New research from RingCentral, which supplies global enterprise cloud communications and collaboration solutions, shows that 69% of employees report spending up to one hour daily going back and forth between apps, which is up to a whopping 32 days annually.
CITE Research, who gathered the data on behalf of RingCentral, surveyed 2,000 knowledge workers in the US, Australia and the UK. Here are some of the findings that stood out.
Workers find it difficult to navigate too many apps
The research showed what “apps” employees most use at work, with 74% using email, 56% using office programs, 33% using file sharing, 30% using social media, 21% taking part in video conferencing and more.
Thirty-one percent of respondents admitted they’ve “lost their train of thought while navigating between apps” and 66% are in a favor of “a single platform for all their communications.” Among the reasons why people think “an integrated approach” would be helpful were: “time savings” at 54%, “increased organization” at 52% and “increased productivity” at 51%.
While 54% of respondents think AI will take employees’ spots in the workforce in the days to come, 22% think this process has already started.
So how many “communications apps” are workers using, and how often — 50% use four or more and 68% percent go “between apps up to 10 times an hour.”
Riadh Dridi, CMO of RingCentral, commented on the research in a statement:
“Today’s workforce is under siege by a flood of communications apps. More than ever, our attention is scattered across a wide array of different apps and communications channels…These apps are meant to bolster our productivity, but managing myriad apps is proving difficult—with serious repercussions for businesses. This new research reveals workers demand a unified experience that brings together all modes of communications into a single platform that promotes better collaboration and seamlessly integrates with their other business applications.”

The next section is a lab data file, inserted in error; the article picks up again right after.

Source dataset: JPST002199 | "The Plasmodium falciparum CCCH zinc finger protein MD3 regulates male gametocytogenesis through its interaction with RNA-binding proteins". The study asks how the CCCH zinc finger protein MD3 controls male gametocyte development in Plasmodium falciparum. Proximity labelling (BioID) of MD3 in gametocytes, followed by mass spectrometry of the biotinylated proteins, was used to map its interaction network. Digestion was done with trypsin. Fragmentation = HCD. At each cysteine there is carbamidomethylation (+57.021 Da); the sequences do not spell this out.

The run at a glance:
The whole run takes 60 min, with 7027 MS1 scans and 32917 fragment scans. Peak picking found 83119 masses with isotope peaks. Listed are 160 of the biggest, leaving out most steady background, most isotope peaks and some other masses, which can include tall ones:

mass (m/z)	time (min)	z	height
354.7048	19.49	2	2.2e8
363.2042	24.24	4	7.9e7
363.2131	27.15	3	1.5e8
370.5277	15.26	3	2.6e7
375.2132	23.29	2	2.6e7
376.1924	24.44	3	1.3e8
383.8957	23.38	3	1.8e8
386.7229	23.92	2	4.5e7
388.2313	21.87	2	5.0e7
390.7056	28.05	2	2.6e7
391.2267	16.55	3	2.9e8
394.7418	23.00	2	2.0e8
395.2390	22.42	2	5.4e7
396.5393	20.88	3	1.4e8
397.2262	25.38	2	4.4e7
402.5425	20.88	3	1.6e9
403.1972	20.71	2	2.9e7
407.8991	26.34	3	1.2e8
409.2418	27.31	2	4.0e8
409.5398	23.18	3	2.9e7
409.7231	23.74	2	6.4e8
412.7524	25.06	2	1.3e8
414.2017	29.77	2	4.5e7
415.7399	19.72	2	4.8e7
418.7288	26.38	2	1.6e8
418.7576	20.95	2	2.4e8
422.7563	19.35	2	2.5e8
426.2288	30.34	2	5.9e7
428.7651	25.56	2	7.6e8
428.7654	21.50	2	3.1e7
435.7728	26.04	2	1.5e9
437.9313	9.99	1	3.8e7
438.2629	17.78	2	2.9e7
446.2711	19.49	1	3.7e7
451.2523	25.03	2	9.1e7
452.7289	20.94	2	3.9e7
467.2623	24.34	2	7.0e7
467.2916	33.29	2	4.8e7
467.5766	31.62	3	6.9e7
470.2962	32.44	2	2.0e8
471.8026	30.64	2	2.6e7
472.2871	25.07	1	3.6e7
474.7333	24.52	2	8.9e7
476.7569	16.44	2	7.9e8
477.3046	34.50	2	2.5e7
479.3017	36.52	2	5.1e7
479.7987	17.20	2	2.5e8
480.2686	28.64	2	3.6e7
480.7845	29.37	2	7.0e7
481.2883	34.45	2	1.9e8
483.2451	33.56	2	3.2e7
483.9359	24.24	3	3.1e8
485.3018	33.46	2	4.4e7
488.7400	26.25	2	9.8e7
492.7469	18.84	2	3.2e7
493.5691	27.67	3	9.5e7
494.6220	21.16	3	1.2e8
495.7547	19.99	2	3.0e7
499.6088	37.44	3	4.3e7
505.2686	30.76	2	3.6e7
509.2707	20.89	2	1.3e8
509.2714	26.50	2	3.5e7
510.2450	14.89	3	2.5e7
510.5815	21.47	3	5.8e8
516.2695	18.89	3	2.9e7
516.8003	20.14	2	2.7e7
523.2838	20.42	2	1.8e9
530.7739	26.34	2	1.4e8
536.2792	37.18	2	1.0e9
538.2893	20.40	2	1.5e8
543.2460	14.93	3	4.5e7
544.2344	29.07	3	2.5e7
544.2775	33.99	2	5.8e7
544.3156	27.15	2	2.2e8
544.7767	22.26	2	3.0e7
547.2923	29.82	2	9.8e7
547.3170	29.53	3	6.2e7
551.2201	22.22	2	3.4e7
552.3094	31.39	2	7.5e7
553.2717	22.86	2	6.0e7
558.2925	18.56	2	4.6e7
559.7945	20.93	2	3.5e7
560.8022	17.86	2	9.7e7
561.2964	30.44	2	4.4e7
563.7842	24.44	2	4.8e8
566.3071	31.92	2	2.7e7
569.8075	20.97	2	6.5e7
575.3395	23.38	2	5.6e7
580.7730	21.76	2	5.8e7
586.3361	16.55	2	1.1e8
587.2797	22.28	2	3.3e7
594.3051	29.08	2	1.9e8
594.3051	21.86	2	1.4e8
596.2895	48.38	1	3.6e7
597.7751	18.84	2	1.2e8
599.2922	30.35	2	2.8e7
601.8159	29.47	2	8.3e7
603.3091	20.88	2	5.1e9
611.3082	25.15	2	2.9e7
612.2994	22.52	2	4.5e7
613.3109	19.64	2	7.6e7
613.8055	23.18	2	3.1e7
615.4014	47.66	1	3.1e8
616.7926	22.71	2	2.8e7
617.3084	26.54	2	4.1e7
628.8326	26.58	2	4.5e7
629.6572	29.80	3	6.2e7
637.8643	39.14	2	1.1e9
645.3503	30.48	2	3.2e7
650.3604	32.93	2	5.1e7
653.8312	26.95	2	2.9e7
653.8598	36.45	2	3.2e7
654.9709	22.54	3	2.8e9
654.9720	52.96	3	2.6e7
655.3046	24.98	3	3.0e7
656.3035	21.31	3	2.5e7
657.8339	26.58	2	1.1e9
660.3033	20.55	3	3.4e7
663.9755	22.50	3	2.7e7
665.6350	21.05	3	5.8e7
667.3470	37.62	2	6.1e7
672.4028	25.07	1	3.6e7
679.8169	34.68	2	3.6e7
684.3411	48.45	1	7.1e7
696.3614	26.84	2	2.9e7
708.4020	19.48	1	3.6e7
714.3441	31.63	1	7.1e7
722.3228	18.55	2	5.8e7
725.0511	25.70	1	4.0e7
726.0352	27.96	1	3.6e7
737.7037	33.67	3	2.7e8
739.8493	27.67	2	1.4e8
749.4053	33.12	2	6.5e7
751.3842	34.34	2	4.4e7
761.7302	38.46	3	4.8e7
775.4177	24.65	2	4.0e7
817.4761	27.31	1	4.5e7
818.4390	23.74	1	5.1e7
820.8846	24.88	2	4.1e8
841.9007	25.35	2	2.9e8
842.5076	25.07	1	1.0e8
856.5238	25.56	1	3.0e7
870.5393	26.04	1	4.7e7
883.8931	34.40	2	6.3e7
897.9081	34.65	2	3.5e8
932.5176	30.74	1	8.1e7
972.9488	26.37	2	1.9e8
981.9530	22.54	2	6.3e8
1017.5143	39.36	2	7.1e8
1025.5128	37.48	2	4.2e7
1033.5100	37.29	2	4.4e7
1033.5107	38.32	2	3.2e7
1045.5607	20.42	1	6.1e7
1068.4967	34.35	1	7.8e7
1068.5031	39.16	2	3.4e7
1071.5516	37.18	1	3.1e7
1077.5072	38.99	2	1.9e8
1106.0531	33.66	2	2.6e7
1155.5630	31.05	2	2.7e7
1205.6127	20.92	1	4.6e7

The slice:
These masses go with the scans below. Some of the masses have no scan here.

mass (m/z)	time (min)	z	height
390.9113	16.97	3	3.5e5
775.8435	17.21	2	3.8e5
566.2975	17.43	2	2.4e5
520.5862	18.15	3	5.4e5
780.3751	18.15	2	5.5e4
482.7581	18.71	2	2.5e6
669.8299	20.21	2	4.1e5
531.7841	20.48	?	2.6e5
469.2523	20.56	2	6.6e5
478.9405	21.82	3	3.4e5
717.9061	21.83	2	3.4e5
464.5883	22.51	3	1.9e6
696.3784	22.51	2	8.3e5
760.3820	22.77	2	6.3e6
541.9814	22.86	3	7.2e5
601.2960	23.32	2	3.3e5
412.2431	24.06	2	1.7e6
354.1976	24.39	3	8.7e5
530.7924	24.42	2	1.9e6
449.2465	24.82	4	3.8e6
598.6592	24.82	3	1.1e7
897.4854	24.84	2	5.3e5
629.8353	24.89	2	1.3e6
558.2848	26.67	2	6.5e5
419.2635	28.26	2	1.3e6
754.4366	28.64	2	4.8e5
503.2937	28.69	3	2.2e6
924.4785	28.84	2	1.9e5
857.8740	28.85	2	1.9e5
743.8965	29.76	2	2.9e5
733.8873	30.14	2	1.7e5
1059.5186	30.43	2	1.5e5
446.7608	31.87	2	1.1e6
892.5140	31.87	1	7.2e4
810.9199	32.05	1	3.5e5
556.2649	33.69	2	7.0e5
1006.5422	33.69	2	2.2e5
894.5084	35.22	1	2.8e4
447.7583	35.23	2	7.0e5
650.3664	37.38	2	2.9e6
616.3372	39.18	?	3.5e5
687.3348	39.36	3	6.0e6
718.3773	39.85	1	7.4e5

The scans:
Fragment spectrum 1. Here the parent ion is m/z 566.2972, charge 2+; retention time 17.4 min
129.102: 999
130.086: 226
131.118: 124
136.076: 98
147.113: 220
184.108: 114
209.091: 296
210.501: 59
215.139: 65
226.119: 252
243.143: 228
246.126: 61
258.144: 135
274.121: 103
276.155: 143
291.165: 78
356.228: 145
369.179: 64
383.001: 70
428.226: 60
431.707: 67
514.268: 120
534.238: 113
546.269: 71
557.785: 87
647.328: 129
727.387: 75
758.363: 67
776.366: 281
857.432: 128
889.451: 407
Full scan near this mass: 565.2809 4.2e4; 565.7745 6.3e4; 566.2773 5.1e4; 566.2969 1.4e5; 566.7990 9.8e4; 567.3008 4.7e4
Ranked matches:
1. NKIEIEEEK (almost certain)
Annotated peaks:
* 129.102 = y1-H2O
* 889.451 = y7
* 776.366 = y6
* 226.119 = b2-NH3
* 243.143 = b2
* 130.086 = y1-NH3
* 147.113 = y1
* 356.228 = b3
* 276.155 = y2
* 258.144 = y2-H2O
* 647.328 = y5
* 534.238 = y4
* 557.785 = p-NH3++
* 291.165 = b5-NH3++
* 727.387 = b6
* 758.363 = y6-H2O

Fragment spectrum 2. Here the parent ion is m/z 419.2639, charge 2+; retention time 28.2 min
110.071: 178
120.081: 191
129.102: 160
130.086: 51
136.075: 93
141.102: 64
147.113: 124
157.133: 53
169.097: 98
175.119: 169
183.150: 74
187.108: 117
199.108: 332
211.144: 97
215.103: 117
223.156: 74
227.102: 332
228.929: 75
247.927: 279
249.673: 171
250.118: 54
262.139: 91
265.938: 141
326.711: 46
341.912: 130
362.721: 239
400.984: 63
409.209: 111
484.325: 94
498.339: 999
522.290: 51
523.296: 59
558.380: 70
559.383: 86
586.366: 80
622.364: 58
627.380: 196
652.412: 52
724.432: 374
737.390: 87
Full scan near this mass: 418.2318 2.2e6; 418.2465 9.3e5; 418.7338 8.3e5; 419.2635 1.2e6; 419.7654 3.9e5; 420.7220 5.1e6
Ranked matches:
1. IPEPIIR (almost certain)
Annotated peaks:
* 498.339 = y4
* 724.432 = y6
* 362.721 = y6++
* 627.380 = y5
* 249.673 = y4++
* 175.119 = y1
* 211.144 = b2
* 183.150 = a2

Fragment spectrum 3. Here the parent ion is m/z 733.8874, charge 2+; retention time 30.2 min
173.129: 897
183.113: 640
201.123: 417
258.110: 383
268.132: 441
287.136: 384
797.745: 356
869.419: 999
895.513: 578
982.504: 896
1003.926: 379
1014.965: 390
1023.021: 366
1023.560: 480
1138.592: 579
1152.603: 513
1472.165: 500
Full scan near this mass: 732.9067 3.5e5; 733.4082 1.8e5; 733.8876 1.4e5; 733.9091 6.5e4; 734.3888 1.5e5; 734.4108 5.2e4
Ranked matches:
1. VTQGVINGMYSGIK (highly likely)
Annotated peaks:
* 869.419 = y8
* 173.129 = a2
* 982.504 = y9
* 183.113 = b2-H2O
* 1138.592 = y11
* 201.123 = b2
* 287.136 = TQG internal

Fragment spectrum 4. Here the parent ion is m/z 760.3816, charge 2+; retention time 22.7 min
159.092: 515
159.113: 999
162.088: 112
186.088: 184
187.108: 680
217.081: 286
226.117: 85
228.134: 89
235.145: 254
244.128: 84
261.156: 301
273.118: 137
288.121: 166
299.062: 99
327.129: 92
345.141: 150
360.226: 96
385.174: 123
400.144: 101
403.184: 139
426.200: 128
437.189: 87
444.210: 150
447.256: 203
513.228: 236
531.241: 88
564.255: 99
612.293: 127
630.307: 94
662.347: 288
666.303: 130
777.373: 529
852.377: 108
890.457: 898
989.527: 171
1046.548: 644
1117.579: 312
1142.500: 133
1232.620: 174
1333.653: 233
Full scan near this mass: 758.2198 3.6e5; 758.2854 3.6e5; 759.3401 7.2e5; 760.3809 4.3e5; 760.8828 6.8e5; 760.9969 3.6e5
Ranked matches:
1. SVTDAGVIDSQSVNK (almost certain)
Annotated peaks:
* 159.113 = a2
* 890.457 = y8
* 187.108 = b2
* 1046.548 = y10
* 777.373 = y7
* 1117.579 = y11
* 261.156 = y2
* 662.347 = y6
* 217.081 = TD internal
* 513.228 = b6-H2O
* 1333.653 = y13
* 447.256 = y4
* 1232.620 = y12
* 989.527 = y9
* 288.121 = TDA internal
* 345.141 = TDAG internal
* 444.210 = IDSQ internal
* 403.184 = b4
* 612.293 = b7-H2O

What people would rather be doing than wading through apps
A staggering 53% of workers said they find having to “navigate between apps” more annoying working on “household chores,” while 52% would rather pay off their bills, 50% would rather attempt to lose weight, and 46% would rather be “dealing with an insurance company.”
Employees age 45 and up chose email as their most preferred single method of communication (51%), while 43% of those ages 18-44 (millennials and Gen Xers) “are most likely to use team messaging,” and are “more likely to use it 46 to 60 minutes a day.”
As it turns out, even the people at the top of the corporate ladder are having a tough time. While 80% of C-suite leaders think “their communications volume” is “very or somewhat challenging,” the report says that people at this level are “most likely to have considered quitting (9 percent) or lashed out at family (11 percent) no thanks to their flood of communications.”
More from Ladders
- 6 tips for surviving a marathon workday
- If you sleep less than 7 hours, you are more likely to crash your car
- New data paint an unpleasant picture of poverty in the US
- Here’s how much more money American men earn than women at every age
- Survey: 72% of employees think their coworkers aren’t good communicators